3. Job-embedded coaching on the integration of UDL in authentic ways
    • Evolution of your schools. Are schools making progress on their implementation plans? Are any of these schools scoring at 2s and 3s on the UDL-SICC Self-Assessment? 
    • UDL’s scale across your system:
      1. At this point all schools should mention UDL as part of their school improvement plans. The question isn’t whether UDL is happening, it is how much have instructional methods changed and what’s working and not working for each school site?
        1. Use information gathered from answering the question above to continue to refine UDL implementation across your district - Remember the UDL-SICC is a helpful guide whether school sites decide to get certified or not
      2. Look for school leadership teams interested in UDL-SICC certification - Gather commitments from these teams and weave them into your efforts? 
      3. Pay attention to how communities within your district are experiencing the changes UDL is bringing to your schools and school system. 
        1. Make a point to gather questions and concerns about UDL’s impact on your system? 
        2. Formalize staff roles/duties charged with meeting with students, families, and community members.  
          1. Learn what is working and not working for these stakeholders within your district’s UDL implementation journey
          2. Find ways to elevate their voice within your district 
  • Continuously observe who is involved in discussions and decisions, and who is not, so that you can identify barriers to authentic inclusion, belonging, and ownership of the work.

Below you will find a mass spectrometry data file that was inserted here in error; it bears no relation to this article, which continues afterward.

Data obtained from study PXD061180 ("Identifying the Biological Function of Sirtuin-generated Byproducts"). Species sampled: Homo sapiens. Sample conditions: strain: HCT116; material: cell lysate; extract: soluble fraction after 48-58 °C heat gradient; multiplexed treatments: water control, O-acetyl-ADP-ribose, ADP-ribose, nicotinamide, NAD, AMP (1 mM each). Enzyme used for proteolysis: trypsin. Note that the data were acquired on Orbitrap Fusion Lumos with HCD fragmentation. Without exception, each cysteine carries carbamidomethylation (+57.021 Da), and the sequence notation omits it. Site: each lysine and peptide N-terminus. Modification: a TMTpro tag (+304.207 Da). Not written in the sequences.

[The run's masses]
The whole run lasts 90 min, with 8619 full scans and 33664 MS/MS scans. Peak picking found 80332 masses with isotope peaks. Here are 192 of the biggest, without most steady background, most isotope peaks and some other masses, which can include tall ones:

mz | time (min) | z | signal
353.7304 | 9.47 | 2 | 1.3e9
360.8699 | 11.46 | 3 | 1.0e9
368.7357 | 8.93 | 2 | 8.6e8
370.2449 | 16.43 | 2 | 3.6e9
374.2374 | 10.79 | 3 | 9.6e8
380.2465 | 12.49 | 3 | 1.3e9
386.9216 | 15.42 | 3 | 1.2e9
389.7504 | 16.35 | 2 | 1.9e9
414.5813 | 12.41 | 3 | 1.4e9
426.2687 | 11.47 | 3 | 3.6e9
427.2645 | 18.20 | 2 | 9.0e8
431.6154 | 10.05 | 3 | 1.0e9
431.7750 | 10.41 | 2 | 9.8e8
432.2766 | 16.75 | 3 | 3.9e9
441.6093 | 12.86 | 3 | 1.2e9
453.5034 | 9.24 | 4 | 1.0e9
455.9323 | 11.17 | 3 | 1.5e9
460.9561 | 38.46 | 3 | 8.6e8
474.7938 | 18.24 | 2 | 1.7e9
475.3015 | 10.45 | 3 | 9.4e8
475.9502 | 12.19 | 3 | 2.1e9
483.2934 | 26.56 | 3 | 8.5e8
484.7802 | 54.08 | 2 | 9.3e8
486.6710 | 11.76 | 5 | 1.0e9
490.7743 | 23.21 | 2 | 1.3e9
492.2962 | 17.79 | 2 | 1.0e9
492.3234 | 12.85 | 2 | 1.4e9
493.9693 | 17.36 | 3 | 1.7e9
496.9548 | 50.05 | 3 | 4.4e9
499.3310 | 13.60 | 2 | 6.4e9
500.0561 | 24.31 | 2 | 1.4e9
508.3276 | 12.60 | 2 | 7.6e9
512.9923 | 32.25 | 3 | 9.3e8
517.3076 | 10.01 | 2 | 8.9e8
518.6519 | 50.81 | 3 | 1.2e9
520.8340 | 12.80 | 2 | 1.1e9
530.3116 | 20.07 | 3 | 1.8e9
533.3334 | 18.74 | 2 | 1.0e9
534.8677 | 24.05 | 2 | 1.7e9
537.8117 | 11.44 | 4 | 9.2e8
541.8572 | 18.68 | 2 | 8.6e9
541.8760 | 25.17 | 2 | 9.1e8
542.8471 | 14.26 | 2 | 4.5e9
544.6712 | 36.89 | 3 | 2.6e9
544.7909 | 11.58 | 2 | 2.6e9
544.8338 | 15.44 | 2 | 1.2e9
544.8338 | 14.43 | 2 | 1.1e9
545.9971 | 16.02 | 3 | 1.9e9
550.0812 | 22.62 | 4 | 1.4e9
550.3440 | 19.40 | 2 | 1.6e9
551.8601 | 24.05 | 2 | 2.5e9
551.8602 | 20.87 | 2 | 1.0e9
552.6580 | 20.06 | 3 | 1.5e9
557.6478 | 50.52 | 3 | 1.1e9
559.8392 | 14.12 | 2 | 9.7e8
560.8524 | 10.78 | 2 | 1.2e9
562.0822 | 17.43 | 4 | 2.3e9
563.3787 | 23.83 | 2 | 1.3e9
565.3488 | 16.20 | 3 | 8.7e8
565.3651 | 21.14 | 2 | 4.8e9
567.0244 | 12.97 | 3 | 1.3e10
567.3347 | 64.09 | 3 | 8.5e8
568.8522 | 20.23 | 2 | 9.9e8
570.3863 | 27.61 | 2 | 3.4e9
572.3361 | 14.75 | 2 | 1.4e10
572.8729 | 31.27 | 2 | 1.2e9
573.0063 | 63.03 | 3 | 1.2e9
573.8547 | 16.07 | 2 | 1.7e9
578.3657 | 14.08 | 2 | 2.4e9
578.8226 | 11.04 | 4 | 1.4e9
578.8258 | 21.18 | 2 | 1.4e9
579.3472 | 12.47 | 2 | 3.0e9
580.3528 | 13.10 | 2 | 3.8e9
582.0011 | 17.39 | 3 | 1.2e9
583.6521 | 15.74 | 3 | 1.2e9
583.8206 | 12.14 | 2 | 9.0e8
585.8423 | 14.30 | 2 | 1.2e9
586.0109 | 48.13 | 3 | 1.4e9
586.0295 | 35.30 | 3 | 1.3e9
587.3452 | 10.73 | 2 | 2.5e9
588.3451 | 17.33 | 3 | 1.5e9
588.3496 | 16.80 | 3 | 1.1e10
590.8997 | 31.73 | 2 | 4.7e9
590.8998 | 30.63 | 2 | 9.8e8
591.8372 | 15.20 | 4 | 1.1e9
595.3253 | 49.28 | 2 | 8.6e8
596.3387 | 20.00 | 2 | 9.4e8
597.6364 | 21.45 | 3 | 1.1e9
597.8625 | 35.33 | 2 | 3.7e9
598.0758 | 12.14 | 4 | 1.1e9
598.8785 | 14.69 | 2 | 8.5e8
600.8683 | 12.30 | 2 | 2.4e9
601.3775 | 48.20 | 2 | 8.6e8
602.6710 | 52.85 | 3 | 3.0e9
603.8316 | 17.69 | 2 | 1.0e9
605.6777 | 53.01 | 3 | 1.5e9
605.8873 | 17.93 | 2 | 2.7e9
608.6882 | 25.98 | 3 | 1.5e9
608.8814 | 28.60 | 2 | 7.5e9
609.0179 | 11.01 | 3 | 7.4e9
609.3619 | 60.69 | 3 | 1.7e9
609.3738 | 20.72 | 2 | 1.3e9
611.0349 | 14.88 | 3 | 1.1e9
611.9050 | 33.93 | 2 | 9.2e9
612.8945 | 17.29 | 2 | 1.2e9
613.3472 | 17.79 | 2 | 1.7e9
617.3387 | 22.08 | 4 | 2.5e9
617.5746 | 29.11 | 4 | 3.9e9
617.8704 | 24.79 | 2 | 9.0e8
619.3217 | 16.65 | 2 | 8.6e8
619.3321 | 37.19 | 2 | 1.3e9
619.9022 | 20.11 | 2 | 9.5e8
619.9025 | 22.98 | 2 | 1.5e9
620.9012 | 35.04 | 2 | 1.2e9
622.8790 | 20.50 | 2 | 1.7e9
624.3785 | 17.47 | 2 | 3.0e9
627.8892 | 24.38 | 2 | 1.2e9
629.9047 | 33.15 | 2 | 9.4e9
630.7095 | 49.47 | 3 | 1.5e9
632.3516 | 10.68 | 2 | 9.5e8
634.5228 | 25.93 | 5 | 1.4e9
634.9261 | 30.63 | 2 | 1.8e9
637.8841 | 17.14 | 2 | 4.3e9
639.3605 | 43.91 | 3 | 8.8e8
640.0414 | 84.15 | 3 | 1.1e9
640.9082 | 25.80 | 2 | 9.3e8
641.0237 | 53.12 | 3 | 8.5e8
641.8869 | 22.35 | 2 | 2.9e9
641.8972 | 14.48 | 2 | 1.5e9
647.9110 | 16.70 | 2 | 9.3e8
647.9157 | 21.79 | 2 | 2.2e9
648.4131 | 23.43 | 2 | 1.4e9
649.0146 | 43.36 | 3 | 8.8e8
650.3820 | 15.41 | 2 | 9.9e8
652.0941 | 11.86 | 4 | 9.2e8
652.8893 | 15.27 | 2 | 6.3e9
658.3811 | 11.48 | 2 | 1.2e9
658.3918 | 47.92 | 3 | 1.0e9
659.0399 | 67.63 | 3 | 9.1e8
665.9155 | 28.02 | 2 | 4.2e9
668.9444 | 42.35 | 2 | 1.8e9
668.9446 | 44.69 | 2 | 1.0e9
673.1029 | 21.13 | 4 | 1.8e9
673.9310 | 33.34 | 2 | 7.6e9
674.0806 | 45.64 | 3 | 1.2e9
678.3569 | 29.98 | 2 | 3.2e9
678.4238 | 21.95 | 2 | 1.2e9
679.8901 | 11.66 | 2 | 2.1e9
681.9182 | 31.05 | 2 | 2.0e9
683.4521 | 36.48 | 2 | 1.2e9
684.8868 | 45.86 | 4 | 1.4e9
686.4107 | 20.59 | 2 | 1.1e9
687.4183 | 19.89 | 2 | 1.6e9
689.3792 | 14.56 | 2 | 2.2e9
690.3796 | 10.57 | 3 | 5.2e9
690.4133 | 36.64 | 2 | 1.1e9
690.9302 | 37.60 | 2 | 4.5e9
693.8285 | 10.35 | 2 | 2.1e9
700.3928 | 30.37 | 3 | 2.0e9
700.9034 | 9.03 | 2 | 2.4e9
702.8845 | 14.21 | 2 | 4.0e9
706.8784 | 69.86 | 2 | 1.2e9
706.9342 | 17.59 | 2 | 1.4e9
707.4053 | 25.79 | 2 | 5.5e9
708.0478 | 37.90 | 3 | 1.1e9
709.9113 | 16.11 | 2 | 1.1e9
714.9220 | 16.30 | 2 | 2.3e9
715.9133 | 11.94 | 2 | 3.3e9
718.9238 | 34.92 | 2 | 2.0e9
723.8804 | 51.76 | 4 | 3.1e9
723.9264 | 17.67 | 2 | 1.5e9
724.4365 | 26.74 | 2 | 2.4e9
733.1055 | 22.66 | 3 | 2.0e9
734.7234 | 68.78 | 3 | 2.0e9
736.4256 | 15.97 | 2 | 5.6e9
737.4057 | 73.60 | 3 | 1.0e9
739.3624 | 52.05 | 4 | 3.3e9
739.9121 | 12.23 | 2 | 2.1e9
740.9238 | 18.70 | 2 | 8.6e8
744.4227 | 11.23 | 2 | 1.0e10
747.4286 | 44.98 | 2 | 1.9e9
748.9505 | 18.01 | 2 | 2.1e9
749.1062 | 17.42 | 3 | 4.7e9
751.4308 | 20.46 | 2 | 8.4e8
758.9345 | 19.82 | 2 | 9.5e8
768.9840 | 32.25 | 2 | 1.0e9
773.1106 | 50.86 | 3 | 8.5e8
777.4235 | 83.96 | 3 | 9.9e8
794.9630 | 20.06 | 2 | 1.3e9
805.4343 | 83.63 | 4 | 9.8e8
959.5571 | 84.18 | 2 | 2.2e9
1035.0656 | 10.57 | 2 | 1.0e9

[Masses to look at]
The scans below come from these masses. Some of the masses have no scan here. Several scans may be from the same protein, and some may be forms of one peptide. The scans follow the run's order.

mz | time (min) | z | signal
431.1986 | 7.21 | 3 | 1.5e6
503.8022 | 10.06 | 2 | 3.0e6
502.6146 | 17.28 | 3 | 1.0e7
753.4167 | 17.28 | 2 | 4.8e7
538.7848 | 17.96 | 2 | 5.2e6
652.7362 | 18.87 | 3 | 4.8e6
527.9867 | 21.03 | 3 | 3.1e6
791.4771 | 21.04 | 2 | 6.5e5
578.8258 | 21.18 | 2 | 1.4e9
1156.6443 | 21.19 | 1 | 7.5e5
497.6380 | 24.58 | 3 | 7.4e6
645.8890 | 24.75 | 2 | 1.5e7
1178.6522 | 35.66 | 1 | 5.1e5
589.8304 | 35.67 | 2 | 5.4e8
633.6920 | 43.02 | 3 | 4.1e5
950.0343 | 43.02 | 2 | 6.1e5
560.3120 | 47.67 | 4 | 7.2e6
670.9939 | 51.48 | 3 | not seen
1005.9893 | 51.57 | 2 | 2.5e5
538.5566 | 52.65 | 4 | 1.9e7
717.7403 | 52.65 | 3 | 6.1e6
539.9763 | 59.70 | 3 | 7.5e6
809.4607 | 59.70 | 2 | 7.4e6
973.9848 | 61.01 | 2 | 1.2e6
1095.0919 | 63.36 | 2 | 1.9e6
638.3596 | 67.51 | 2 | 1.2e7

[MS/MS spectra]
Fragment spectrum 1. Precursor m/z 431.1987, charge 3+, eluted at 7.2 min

• Collaboratively examine data collected from monitoring efforts. Share results with all interested parties and solicit feedback though a variety of means. Find out what’s working and what could work better.
  • Revise rollout plans and supports based on the collaborative analysis of the data - are your rollout plans gathering dust? Do they never change? Are you capturing these revisions and celebrating the learning they represent? 
    • How are you communicating back to your stakeholders how UDL implementation strategies were revised based on their feedback? 
  • Develop/revise data dashboards to represent trends in UDL and its impact on student performance - remember this is not about blaming or shaming, it is about continuous improvement and system ownership of its outcomes.
  1. Provide ongoing professional learning opportunities to staff aligned to the indicators listed in Phase 2. These efforts should be job-embedded to the maximum extent feasible. Examples of job-embedded PL include:
    1. Opportunities for sharing and collaboration during established meetings (staff, department, level, etc.)
    2. Coaching and mastery-oriented feedback